We set off from the High Bridge near Stehekin with way too much food in our packs and they were stupidly heavy. This made our hiking particularly challenging in the arid heat of the low altitude. Cashmere’s bag in particular was seriously overflowing, partly because of some very dubious packing – but also because of the sheer bulk. We were carrying all this food even though the section was likely to be less than four days long.
Not only were our packs heavy and full, our bellies were also extremely full. We had been trying to eat our money’s worth of fairly delicious food. Starting from a low elevation, naturally, the hiking started with a decent climb. You would think that after more than five months of hiking we would be prepared. However, the combination of heavy packs, over-full tummies, hot weather, and steep climbing was not at all easy. How could it be our last section and we still don’t have this down? Doing amateur stuff like packing way too much food? But seriously, we want to eat well for the final section.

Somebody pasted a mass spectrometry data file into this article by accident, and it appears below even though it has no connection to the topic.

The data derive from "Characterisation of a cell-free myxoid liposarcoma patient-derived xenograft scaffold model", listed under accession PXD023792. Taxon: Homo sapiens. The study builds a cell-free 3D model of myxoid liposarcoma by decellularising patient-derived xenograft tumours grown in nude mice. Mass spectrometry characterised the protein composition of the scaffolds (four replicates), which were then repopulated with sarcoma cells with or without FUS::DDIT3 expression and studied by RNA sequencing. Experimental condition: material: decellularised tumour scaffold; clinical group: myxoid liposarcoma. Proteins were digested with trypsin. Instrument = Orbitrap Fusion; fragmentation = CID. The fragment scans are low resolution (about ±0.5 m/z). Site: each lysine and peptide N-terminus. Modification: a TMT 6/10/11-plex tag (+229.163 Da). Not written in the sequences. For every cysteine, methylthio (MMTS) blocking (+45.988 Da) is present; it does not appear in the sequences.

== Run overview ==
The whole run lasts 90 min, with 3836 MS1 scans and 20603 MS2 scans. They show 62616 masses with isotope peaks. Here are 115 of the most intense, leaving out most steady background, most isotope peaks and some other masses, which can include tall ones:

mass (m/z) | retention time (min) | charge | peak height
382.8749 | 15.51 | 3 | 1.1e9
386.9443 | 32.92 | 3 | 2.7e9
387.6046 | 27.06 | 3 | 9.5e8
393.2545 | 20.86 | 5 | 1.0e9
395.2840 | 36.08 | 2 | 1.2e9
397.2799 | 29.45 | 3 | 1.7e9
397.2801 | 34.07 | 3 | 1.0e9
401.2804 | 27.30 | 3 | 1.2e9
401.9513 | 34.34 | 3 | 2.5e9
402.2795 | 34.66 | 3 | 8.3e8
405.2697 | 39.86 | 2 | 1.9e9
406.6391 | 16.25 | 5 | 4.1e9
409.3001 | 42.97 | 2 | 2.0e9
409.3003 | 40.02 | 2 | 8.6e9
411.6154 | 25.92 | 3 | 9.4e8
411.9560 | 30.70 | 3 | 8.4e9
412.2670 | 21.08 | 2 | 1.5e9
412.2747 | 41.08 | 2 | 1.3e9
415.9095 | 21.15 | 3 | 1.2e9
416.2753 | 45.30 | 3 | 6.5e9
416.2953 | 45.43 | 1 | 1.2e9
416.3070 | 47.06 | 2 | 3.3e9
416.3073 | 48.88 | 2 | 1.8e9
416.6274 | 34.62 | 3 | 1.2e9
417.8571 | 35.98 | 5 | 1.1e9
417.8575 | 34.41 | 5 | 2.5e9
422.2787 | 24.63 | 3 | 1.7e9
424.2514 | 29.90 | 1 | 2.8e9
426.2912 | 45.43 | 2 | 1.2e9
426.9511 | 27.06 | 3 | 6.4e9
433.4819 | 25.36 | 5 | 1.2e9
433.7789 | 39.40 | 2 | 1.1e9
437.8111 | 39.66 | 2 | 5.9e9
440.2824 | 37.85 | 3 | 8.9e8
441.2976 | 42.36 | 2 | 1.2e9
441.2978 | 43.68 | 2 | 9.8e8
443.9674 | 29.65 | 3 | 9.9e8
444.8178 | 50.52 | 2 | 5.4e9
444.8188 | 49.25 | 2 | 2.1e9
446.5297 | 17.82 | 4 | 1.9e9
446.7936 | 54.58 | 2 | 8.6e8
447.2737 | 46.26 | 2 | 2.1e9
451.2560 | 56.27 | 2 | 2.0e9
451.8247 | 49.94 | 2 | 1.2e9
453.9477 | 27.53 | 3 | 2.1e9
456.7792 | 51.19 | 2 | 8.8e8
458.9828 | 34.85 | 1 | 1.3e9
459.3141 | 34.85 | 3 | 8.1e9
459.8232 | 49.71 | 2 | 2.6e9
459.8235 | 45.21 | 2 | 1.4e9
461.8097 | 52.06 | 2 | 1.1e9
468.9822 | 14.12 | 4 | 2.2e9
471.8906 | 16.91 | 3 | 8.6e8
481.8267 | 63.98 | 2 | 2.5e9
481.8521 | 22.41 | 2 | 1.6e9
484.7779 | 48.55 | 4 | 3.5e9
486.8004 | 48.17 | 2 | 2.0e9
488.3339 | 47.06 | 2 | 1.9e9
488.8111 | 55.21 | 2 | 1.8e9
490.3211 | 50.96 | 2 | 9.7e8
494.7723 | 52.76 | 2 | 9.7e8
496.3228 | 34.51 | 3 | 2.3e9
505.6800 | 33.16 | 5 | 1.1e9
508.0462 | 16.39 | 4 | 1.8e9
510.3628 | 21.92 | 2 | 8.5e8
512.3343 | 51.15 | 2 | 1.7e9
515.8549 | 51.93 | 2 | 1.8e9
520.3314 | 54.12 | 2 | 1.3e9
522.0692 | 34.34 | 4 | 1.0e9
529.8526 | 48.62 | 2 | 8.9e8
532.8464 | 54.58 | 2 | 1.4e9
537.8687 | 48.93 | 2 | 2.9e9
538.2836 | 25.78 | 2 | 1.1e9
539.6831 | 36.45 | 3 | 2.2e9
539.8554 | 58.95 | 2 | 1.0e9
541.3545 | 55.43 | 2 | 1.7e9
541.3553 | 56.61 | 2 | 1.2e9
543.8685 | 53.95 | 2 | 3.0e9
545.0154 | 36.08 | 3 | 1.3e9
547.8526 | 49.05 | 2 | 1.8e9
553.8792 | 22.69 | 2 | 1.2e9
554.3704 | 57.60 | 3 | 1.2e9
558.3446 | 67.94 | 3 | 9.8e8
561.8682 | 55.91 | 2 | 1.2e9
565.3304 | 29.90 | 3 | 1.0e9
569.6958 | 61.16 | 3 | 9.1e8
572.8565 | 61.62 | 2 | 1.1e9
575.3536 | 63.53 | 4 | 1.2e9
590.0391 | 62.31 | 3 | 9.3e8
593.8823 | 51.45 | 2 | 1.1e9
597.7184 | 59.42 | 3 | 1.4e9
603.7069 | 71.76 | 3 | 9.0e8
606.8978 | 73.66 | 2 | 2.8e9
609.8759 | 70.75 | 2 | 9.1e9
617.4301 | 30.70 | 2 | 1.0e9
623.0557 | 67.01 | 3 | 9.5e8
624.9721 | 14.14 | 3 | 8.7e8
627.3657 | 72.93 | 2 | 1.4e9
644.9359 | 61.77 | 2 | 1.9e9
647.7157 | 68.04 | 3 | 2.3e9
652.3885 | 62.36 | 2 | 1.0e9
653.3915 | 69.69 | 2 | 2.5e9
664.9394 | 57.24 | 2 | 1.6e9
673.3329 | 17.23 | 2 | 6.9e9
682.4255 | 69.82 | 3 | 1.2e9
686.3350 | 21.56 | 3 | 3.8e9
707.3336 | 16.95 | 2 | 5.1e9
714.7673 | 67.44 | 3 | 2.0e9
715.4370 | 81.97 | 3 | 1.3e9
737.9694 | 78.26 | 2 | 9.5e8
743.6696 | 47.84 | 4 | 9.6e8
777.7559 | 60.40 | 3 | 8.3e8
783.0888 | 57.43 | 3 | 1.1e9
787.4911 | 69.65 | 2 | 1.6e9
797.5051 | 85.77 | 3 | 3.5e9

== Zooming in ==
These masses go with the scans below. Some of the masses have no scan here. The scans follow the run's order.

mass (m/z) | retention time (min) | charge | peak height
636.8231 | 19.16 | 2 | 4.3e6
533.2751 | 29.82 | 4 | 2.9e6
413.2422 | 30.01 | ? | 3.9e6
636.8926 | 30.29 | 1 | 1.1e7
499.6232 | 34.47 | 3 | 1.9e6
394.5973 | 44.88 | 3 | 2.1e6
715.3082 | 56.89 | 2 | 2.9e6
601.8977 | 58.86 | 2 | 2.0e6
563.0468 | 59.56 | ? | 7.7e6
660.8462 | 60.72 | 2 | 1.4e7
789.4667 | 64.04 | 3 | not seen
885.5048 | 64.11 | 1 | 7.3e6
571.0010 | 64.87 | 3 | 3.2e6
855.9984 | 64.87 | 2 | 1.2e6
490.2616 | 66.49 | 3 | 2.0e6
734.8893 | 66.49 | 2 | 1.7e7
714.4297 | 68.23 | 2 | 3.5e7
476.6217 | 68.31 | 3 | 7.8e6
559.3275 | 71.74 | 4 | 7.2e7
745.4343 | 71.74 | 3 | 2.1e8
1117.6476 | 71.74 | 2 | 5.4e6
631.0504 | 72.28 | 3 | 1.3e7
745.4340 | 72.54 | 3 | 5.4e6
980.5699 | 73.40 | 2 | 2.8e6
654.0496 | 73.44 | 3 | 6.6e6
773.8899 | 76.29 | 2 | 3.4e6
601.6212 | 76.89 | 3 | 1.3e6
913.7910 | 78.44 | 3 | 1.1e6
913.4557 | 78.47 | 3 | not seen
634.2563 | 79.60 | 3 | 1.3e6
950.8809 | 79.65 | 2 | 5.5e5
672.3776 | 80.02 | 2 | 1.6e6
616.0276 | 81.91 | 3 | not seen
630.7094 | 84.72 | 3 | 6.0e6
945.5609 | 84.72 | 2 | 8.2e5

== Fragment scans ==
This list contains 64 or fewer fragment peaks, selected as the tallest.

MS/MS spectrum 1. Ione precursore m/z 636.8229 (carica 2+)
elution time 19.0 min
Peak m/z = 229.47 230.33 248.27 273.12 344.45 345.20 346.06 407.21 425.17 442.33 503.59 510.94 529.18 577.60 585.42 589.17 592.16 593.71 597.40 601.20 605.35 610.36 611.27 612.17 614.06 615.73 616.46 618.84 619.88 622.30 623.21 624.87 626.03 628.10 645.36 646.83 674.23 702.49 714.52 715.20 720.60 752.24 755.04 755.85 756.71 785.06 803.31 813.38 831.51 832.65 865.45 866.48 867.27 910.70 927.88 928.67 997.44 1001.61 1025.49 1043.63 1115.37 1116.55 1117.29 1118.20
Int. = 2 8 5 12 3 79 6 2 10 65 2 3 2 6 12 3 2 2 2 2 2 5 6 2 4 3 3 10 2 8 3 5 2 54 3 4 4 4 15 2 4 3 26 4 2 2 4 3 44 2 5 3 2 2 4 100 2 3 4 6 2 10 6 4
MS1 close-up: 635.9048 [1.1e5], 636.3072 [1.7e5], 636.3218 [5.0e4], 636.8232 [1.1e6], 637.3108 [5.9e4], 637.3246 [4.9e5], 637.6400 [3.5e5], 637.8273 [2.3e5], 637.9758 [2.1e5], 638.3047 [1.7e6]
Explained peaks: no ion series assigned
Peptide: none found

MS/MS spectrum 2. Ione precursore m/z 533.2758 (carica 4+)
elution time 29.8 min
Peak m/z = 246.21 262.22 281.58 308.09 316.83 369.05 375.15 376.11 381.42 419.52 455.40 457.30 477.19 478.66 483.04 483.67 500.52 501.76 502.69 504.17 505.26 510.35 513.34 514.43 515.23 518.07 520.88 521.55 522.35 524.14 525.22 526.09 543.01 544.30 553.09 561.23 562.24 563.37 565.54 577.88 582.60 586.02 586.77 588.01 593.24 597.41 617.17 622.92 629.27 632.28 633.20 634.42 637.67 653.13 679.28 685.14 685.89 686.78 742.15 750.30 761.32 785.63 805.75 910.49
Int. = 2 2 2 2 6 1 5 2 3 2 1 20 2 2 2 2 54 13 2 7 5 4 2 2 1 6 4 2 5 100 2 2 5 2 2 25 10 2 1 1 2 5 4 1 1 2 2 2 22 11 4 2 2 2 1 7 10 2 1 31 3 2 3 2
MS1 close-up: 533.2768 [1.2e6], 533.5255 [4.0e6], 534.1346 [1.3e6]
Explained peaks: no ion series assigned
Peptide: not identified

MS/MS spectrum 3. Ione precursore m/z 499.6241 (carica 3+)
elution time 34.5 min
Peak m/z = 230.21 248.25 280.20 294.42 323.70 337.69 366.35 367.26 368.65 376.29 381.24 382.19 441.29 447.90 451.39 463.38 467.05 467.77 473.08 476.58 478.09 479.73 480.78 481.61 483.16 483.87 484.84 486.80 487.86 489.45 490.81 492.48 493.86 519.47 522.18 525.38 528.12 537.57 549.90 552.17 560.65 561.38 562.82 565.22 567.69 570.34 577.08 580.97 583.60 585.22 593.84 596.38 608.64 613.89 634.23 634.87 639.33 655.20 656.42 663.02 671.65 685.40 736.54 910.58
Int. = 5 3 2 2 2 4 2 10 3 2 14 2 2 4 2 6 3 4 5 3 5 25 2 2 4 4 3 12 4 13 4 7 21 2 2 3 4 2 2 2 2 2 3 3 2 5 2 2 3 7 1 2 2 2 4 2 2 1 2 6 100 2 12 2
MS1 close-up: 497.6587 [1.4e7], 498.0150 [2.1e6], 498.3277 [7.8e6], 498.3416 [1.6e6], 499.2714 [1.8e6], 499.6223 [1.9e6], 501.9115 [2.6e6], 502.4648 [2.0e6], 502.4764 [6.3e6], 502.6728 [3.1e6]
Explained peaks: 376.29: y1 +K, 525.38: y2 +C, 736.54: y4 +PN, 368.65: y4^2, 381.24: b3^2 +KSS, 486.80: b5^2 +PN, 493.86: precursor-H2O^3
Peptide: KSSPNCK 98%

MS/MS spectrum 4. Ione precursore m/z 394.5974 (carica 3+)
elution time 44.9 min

After a little while the afternoon heat faded a bit and the gradient calmed down, as did our tummies. We were in the North Cascades National Park and passed a good-looking campground, but decided to push on. As we hiked on the trail paralleled a glacial river. After a while we crossed a bridge and camped on a bit of land between the glacial creek and a clear creek. You are required to camp in designated campsites in North Cascades National Park. This spot worked well for our mileage and the time of day, but being between the two rivers, it was very, very cold and dewy at night. The skies remained clear exhibiting nice stars but making the night even colder.
We awoke very cold in the valley with little motivation to leave the warmth of one another and the sleeping bag. We finally dragged ourselves out of bed around 7, had some breakfast, packed up and slowly set off. As soon as we climbed out of the valley and into the sunshine it was warmer. Suddenly we could take off the beanies, gloves, and jackets that we left camp wearing.
We jabbered on between us, randomly trying to remember who was on who’s side in the World Wars. Then we did a practice job interview for Cashmere who had an upcoming job interview. Our conversations really have covered all bases on the PCT.